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A Major Milestone for the James Webb Space Telescope, a “Mini” Monster Black Hole [Video]

NASA’s James Webb Space Telescope. Credit: NASA Goddard Space Flight Center and Northrup Grumman

A major milestone for the James Webb Space Telescope, what astronomers could learn from a “mini” monster black hole, and the latest assessment of our planet’s global surface temperature … a few of the stories to tell you about – This Week at NASAEstablished in 1958, the National Aeronautics and Space Administration (NASA) is an independent agency of the United States Federal Government that succeeded the National Advisory Committee for Aeronautics (NACA). It is responsible for the civilian space program, as well as aeronautics and aerospace research. It’s vision is “To discover and expand knowledge for the benefit of humanity.””>NASA!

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Video transcript:

A major milestone for the James Webb Space TelescopeThe James Webb Space Telescope (JWST or Webb) is an orbiting infrared observatory that will complement and extend the discoveries of the Hubble Space Telescope. It covers longer wavelengths of light, with greatly improved sensitivity, allowing it to see inside dust clouds where stars and planetary systems are forming today as well as looking further back in time to observe the first galaxies that formed in the early universe.”>James Webb Space Telescope, what astronomers could learn from a mini monster black holeA black hole is a place in space where the pull of gravity is so strong not even light can escape it. Astronomers classify black holes into three categories by size: miniature, stellar, and supermassive black holes. Miniature black holes could have a mass smaller than our Sun and supermassive black holes could have a mass equivalent to billions of our Sun.”>black hole, and the latest assessment of our planet’s global surface temperature – a few of the stories to tell you about this week at NASA.

And we have a fully deployed JWST observatory.


On January 8th, our James Webb Space Telescope team reached a major mission milestone when it finished deploying the telescope’s 21-foot primary mirror. That successfully completed the final stage of all major spacecraft deployments needed to prepare for science operations.

The next step is to begin moving the 18 primary mirror segments to align the telescope optics – a process that will take months to complete. For more details about the mission visit

Our Chandra X-ray Observatory has identified a supermassive or monster black hole in the dwarf galaxy MRK 462 that could help astronomers learn more about how the very largest black holes grow.

This is one of the first times that an obscured supermassive black hole has been found in a dwarf galaxy. MRK 462 contains only several hundred million stars by contrast there are a few hundred billion stars in our Milky WayThe Milky Way is the galaxy that contains the Earth, and is named for its appearance from Earth. It is a barred spiral galaxy that contains an estimated 100-400 billion stars and has a diameter between 150,000 and 200,000 light-years.”>Milky Way galaxy.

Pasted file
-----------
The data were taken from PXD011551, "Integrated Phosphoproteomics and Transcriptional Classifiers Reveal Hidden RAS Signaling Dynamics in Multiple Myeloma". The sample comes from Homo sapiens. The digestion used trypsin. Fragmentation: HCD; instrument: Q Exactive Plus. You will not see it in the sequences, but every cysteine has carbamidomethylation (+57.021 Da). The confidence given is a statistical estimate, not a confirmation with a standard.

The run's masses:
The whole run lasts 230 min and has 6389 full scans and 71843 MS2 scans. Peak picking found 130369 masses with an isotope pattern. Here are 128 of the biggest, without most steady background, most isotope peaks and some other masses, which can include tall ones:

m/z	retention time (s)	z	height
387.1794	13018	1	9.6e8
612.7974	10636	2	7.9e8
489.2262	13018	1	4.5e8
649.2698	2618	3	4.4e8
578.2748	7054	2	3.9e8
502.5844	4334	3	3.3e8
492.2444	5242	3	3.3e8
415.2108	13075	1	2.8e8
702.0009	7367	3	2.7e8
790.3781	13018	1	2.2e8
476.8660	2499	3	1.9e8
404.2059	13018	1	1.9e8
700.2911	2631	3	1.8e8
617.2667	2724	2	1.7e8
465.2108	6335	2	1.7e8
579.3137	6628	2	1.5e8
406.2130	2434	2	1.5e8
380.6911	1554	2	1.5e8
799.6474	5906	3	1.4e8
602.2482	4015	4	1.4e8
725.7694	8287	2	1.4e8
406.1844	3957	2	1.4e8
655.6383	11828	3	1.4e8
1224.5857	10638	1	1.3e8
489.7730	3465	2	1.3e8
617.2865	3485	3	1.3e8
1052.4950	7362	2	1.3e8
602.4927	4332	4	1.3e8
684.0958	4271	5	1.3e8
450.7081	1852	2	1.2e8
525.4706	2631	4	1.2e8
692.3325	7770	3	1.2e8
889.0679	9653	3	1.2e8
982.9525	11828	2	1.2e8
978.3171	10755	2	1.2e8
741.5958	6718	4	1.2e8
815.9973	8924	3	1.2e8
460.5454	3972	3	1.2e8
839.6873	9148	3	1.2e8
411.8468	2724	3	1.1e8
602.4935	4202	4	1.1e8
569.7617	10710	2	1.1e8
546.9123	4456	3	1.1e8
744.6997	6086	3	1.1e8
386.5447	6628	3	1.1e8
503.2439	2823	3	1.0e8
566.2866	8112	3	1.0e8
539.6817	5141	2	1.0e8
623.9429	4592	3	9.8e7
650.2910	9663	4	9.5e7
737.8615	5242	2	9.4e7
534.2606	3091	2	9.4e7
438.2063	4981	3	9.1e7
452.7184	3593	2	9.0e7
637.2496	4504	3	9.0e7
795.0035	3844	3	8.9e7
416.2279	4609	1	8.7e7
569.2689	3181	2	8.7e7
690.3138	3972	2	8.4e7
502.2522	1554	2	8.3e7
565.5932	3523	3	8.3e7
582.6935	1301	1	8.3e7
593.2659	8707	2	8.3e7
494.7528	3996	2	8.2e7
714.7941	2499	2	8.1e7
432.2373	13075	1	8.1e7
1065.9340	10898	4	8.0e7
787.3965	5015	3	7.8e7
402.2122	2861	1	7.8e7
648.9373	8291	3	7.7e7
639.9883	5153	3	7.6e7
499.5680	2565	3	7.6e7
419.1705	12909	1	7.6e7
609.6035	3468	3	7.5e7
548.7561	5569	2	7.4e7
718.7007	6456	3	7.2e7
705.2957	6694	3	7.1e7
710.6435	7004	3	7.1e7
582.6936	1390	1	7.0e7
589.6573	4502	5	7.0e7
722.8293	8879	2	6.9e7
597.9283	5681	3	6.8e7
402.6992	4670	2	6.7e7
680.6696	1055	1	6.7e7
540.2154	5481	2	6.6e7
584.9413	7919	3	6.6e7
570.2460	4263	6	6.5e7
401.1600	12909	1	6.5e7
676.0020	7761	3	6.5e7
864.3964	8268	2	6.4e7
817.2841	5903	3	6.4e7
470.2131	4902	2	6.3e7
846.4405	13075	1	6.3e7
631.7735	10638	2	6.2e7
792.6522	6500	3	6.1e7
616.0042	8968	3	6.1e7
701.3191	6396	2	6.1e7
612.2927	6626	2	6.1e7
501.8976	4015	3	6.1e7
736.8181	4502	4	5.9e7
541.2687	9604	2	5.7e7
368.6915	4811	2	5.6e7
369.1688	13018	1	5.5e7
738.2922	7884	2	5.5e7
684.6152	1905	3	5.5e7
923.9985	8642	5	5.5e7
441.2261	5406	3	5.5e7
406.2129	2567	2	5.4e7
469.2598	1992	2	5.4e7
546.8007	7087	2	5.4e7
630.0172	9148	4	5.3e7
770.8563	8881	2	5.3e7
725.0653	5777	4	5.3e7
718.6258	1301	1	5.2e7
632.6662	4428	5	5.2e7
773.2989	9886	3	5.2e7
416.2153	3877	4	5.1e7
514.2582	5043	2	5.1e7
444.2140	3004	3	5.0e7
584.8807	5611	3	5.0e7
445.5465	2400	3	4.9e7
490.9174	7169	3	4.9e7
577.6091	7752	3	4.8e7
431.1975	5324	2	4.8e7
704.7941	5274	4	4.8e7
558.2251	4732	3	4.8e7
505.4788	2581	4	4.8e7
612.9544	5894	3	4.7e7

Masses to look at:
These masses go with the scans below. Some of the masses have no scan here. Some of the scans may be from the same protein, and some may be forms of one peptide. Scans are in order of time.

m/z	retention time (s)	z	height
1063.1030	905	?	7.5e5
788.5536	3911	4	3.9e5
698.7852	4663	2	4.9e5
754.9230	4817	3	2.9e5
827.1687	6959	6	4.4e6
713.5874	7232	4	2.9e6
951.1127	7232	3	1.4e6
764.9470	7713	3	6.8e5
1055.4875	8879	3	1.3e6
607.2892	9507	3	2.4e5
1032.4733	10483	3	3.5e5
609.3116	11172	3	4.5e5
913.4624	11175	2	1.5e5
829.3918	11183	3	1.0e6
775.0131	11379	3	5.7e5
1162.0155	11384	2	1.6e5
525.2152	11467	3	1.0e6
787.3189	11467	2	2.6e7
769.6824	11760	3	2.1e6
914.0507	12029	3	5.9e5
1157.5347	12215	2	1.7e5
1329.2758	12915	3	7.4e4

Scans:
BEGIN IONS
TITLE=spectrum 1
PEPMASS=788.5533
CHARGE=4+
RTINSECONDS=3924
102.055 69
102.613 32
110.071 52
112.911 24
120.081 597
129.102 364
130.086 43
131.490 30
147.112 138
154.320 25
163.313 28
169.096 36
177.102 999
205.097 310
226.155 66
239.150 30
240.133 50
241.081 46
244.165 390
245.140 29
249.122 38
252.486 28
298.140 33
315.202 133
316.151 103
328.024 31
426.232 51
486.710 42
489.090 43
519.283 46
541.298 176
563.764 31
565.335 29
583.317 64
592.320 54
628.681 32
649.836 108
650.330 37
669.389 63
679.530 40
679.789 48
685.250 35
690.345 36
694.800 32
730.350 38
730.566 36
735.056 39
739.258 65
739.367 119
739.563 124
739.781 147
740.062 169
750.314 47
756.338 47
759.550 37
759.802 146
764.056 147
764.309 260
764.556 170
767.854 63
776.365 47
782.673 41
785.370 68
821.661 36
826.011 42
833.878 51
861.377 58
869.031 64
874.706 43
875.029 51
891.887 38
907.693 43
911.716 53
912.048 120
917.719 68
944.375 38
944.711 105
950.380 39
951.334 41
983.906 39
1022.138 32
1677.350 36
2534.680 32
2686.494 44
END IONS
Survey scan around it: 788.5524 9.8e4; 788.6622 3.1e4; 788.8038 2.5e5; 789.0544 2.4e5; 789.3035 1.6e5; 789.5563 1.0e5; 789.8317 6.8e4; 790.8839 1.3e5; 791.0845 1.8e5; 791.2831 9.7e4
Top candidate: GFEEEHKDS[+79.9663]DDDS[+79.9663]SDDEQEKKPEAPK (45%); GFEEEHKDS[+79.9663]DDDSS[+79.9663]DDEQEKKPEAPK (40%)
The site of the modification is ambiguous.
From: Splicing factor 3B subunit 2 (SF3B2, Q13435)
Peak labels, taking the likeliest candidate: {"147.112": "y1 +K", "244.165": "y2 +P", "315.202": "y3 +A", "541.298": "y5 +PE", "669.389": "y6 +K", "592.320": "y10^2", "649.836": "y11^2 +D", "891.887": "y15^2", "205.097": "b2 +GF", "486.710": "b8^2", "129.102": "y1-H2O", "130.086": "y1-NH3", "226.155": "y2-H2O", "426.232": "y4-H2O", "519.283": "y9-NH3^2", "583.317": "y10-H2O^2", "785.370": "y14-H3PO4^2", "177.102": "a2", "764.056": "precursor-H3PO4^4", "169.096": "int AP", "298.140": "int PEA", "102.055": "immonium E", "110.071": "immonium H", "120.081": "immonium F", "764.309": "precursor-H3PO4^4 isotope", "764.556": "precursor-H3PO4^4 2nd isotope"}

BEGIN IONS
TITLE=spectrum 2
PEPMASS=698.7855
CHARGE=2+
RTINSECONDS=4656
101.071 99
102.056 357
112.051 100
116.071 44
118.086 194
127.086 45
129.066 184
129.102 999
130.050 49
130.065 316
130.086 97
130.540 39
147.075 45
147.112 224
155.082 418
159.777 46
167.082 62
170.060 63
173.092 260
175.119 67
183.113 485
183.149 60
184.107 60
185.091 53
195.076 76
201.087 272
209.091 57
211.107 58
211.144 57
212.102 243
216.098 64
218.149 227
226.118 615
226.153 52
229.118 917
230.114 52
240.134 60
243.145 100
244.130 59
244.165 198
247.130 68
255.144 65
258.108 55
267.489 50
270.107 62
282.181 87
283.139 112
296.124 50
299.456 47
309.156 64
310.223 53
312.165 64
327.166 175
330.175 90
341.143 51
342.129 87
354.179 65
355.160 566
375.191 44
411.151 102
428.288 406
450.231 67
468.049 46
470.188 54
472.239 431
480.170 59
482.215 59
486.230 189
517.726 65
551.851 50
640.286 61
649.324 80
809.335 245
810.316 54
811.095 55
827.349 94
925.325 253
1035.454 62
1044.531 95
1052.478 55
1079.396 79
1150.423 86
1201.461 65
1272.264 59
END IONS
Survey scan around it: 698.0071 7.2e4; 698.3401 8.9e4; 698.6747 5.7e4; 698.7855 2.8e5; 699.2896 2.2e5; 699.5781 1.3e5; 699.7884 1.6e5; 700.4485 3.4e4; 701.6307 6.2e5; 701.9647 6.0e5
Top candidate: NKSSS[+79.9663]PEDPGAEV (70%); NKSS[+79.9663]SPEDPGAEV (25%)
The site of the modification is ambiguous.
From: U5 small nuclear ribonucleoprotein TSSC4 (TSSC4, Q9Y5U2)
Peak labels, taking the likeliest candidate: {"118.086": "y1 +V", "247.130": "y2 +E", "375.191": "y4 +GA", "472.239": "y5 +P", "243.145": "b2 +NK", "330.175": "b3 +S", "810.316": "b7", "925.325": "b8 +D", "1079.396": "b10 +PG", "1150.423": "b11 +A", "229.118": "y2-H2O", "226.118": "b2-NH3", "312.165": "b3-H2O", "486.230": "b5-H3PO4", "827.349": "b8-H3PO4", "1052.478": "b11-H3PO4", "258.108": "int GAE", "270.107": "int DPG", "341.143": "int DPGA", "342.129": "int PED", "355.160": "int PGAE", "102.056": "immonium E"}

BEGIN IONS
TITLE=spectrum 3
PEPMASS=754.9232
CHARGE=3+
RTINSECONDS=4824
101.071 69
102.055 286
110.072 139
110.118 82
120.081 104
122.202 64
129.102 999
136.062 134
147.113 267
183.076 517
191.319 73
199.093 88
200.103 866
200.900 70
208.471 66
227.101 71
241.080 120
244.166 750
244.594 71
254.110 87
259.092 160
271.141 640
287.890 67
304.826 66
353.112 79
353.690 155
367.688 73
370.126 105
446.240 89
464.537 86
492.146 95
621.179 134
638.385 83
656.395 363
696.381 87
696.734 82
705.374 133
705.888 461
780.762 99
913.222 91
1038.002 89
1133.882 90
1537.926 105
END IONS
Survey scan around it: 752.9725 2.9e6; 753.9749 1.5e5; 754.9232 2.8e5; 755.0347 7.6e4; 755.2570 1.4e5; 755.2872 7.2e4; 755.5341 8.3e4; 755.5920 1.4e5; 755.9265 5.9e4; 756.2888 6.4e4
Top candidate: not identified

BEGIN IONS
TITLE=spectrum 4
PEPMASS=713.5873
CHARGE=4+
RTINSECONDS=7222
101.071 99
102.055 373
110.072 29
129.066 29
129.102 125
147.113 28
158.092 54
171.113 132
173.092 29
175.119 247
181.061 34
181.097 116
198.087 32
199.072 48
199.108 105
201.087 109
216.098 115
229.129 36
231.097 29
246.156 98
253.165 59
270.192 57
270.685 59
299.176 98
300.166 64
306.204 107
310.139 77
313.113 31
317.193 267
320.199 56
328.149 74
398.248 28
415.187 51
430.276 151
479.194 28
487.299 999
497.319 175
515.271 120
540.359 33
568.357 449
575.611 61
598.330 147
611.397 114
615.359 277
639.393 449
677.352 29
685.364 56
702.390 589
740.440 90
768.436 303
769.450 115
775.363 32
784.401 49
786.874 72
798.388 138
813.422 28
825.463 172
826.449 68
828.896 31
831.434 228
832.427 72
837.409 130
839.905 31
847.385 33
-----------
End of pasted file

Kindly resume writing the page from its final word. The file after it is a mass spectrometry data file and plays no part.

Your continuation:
According to independent analyses done by NASA and the National Oceanic and Atmospheric Administration, our planet’s global average surface temperature in 2021 tied with 2018 as the sixth warmest on record. This continues a long-term global warming trend during which the past eight years have been the warmest years on record.

Tracking global temperature trends provides a crucial indicator of the impact human activities are having on the climate and quality of life on Earth. Learn more about NASA’s Earth science missions at

On January 10th, NASA administrator Bill Nelson announced that Dr. Katherine Calvin will serve as the agency’s new chief scientist and senior climate advisor. She replaces former chief scientist Jim Green who recently retired and Gavin Schmidt who was serving as the acting senior climate advisor.

The senior climate advisor position was established to ensure effective fulfillment of the Biden Harris administration’s climate science objectives for the agency.

Also on January 10th, our 10 newest astronaut candidates reported for duty at our Johnson Space Center and were sworn in kicking off their two-year training schedule.

When their training is complete they could be assigned to missions aboard the International Space Station, launches from American soil on spacecraft built by commercial companies, or Artemis missions to the moon with NASA’s Orion spacecraft and Space Launch System rocket.

As teams continue to prepare our Space Launch System or SLSNASA’s Space Launch System (SLS) is part of NASA’s deep space exploration plans and will launch astronauts on missions to an asteroid and eventually to Mars. As the SLS evolves, the launch vehicle will to be upgraded with more powerful versions. Eventually the SLS will have the lift capability of 130 metric tons, opening new possibilities for missions to places like Saturn and Jupiter.”>SLS rocket for this year’s uncrewed artemis one flight test around the moon we and our partners across the country are also making progress building the rocket for Artemis II the first Artemis moon mission with astronauts.

We are also busy manufacturing and testing major parts of rocket hardware for the Artemis 3, 4, and 5 missions. With Artemis, we will land the first woman and the first person of color on the moon and establish long-term lunar exploration in preparation for human missions to MarsMars is the second smallest planet in our solar system and the fourth planet from the sun. Iron oxide is prevalent in Mars’ surface resulting in its reddish color and its nickname “The Red Planet.” Mars’ name comes from the Roman god of war.”>Mars.

That’s what’s up this week at NASA for more on these and other stories follow us on the web at

Source: SciTechDaily